• Mar 10 2013: It means there are a lot for us to do in critical thinking in educaiton.I think deny what we are doing in education completely and content with what we are doing all shouldn't be selected.Keep learning it is only thing what we can do.Let's enjoy learning to move on.
  • Mar 10 2013: Why must all students learn all main subject then be thrown into the workforce that is very specialized? I think it is not fair to anyone to be graded on subjects that you have no desire to ever be part of.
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      Mar 10 2013: In fact, that is why I named the subjects I believe everyone should know, even if they have no interest whatsover in them. For example, history and geography are necessary because of geopolitics. If someone doesn't understand geopolitics, they he or she cannot understand what is told in the news, or he or she can cause a faux pas. Grammar is indispensable, no matter the specialization. Mental maths are necessary. Contrary to popular belief, sometimes is way slower to take out the smartphone and do the math, than to do it mentally.
      • Mar 10 2013: What good is geopolitics to a mechanical engineer? Or math to a cosmetologis? And who decides what parts of history are a must know? I agree sometimes its faster to do math on the spot instead of getting the phone out but the option to use a phone is still there
        • Mar 13 2013: Educational research shows that postponed choices deliver better results on the long run. For instance, take the Finnish system for education. There they give every individual the chance of discovering what he's good at instead of allowing them to drop subjects they might be good at. This prevents limited choices at earlier ages, when children or young adults just aren't capable yet of making informed choices for their future.
          You ask what good geopolitics is to mechanical engineers? What if that engineer was going to work in the middle east? What good is math to a cosmetologist? I would't have my hair died by one that doesn't understand proportions.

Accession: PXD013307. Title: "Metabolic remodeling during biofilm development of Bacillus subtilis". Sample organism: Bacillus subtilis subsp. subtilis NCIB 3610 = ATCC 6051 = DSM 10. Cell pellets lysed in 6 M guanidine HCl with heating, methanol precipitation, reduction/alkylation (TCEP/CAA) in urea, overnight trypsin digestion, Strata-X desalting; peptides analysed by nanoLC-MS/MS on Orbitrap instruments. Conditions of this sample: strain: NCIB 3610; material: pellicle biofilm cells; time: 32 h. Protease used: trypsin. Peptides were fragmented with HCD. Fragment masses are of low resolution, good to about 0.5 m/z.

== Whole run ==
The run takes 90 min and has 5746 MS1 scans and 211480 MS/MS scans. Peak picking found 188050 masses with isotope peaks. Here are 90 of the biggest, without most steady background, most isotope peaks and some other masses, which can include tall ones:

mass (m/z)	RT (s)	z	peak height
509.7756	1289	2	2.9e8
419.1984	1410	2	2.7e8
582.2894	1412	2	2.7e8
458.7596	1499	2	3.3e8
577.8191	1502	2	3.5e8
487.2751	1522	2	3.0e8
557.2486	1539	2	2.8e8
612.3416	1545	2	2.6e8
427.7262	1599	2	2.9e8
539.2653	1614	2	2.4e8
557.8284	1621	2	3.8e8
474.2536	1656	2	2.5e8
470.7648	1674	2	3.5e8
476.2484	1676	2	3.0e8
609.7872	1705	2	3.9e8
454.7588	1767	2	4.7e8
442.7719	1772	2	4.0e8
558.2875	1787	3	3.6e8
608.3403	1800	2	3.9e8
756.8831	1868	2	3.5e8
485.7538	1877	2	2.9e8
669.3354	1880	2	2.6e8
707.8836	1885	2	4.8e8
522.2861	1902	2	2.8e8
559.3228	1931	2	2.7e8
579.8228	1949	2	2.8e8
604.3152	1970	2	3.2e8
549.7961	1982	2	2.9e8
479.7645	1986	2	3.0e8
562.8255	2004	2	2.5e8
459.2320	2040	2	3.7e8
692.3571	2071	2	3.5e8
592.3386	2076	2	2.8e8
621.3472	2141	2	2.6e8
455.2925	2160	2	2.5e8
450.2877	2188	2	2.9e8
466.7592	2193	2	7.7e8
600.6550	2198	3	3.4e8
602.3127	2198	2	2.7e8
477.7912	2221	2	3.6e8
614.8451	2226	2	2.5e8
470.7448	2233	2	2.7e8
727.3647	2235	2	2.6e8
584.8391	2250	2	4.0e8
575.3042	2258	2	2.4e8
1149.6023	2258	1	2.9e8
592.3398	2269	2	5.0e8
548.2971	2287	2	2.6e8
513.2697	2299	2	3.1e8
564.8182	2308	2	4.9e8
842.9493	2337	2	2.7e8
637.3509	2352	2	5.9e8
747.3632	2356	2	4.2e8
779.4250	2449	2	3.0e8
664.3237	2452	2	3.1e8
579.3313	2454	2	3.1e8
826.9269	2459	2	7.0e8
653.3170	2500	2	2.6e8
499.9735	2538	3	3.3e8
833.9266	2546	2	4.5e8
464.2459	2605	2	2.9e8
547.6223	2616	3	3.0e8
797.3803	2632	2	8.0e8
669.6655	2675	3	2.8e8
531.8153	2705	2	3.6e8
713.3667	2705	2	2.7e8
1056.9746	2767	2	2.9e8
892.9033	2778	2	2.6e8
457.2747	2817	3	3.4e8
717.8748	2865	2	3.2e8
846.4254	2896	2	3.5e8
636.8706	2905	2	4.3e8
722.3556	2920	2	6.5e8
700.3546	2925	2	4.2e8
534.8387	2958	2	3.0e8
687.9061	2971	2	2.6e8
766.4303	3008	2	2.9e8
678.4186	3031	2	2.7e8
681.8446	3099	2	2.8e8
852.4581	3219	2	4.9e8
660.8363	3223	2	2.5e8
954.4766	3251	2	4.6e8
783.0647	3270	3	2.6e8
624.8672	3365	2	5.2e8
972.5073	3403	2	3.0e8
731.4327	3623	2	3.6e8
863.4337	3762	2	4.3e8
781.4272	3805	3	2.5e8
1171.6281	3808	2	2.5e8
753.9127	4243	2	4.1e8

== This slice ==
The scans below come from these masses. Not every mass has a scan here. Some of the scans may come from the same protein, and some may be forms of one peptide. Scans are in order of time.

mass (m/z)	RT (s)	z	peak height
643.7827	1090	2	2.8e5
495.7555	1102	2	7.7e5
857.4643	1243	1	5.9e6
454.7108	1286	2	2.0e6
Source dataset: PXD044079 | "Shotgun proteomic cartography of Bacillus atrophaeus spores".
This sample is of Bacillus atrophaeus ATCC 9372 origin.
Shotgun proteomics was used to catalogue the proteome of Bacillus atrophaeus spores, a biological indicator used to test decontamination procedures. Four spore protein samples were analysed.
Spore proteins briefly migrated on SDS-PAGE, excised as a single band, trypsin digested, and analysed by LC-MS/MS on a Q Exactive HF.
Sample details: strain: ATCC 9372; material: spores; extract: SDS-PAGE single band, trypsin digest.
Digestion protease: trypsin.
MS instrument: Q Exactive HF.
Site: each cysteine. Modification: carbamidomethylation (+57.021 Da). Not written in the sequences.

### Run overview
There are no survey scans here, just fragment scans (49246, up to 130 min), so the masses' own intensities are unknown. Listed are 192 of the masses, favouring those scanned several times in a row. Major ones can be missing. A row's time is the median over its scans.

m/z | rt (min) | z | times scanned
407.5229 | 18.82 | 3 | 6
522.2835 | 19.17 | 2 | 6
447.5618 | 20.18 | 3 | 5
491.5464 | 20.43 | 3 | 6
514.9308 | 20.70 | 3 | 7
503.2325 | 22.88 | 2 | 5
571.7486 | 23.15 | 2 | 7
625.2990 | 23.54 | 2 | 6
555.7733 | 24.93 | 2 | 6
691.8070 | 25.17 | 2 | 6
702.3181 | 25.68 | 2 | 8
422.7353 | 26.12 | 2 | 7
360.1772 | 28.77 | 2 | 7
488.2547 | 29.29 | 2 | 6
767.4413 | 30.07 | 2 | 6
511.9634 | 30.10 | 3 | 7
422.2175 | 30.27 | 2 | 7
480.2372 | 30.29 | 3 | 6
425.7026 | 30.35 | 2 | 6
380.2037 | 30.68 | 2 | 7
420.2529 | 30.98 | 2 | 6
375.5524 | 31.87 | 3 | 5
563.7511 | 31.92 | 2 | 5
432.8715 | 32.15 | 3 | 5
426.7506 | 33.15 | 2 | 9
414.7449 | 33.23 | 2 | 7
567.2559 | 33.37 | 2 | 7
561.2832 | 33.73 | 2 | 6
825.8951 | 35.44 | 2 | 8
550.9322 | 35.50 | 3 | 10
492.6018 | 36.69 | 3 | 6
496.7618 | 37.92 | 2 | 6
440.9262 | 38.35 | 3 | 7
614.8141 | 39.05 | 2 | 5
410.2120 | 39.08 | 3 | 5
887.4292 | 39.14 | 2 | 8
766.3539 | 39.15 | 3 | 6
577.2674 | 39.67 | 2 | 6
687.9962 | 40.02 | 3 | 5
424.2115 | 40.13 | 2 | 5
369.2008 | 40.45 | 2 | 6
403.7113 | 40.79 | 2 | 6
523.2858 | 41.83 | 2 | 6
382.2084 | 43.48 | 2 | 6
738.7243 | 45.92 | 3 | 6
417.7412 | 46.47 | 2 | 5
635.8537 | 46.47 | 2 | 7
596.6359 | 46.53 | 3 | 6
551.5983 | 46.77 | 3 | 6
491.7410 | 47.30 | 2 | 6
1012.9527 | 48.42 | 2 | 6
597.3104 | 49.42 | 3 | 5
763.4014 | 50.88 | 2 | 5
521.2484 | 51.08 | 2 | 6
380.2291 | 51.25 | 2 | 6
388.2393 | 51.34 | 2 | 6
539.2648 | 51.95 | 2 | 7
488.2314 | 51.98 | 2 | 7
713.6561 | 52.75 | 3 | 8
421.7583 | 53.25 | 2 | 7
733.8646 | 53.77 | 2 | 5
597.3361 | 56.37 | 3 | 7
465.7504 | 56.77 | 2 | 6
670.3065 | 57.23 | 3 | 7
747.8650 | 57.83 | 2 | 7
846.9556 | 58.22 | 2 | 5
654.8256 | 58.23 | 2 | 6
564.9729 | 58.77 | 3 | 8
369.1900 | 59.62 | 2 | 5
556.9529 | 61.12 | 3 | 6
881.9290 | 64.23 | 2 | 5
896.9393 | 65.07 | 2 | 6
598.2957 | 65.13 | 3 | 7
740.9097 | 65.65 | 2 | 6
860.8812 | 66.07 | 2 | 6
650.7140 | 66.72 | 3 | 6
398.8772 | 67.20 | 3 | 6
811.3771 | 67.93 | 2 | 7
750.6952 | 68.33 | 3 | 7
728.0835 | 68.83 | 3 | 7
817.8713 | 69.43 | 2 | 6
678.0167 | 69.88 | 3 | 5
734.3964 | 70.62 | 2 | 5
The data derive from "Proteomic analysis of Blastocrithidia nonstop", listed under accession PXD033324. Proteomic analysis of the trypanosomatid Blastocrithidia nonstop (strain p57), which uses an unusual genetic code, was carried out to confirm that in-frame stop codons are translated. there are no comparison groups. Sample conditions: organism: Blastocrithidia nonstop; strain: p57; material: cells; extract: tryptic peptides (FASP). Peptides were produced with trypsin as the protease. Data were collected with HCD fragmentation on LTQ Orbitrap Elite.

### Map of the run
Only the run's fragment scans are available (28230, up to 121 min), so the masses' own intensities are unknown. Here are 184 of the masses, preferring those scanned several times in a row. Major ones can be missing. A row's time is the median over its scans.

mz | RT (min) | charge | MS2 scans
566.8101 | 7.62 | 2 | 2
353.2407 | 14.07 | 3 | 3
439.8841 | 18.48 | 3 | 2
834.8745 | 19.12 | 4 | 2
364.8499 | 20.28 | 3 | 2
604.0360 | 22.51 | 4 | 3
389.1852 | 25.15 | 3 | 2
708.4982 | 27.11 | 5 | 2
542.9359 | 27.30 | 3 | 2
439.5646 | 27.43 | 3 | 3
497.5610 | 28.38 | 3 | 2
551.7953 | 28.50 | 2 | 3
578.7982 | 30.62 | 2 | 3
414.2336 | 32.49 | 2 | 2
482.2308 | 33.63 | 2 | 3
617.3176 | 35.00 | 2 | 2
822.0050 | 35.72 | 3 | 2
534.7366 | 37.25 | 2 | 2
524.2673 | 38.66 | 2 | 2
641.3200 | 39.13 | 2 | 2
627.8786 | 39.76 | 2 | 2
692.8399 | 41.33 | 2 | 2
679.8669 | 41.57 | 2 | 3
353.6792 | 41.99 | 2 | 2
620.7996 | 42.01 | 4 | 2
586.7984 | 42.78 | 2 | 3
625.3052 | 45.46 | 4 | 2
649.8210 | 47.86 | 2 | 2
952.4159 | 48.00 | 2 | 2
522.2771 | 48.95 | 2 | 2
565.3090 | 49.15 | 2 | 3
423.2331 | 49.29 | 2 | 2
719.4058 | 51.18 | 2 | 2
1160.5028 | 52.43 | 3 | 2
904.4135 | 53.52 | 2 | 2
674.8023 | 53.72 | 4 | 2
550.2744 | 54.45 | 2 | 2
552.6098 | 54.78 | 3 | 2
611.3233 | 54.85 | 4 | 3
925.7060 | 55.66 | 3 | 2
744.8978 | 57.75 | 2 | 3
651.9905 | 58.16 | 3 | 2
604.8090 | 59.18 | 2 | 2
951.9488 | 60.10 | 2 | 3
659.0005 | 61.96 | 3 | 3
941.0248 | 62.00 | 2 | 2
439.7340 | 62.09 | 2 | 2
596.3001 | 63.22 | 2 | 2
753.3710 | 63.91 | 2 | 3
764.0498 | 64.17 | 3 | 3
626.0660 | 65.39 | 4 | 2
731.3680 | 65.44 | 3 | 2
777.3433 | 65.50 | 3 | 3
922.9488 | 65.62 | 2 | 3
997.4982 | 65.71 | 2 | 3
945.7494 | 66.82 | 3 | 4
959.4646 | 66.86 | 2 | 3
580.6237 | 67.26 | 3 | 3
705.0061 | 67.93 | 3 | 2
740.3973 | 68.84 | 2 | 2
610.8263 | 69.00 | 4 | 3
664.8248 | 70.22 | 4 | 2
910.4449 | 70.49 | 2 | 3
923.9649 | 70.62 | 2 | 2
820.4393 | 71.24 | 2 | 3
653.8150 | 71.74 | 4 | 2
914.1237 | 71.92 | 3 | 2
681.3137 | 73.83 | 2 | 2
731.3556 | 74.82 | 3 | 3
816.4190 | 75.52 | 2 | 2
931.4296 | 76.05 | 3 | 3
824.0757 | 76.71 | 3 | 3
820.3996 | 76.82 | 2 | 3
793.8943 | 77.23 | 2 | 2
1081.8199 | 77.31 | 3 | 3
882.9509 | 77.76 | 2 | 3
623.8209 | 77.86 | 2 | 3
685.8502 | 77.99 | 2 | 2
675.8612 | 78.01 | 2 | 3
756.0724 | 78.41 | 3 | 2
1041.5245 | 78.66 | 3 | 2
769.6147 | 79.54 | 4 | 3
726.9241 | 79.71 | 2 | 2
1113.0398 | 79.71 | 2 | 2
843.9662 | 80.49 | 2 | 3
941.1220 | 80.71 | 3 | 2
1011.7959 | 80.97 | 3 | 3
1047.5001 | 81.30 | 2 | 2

You're absolutely right about one thing though: children nowadays grow up with all the information or computing power they would ever need within the click of a mouse or the swipe of a finger. Learning how to reach the correct information should indeed also be a big part of what they learn. This undoubtedly is a quite useful skill for anyone on any job.
          Who decides what to teach and to whom? I think the policymakers allover the world will decide about that. The only thing I hope is that their decisions will give enough freedom for the teachers to motivate and coach pupils as Sugata Mitra showed. He proved to me that in powerful learning environments anyone can learn anything.
  • Mar 10 2013: In working with children w/developmental delays, I witnessed years ago the progress these same children made through a process known then as "facilitated communication'. Simply put, parents and mentors were attempting to provide "facilitation of communication" via; pc, pda's, (known as smart-phones today), and any number of tech gadgets which we could put our hands upon & get into the school systems. Oddly enough it seemed then, the "average students" were actually at a disadvantage to certain degrees. many did not have access to the information, the media available, and most importantly free-flowing education which was becoming apparent then (1994-on) to many parents, teachers, mentors and the very children considered Delayed.
    Through the concept of facilitated communication and positive reinforcement, our child self-motivated to varying degrees up through his lower grade ranks with above average results.
    Point, this I believe was an earlier example of SOLE on his behalf via efforts in special education systems in attempts to enhance the cognitive and retentive outcomes for him (testing). Well, it has flourished thankfully.
    The boring skills simply become part and parcel, so long as they are integrated into "facilitation". Of course, mentors are essential...for without the human element it appears, all falls down.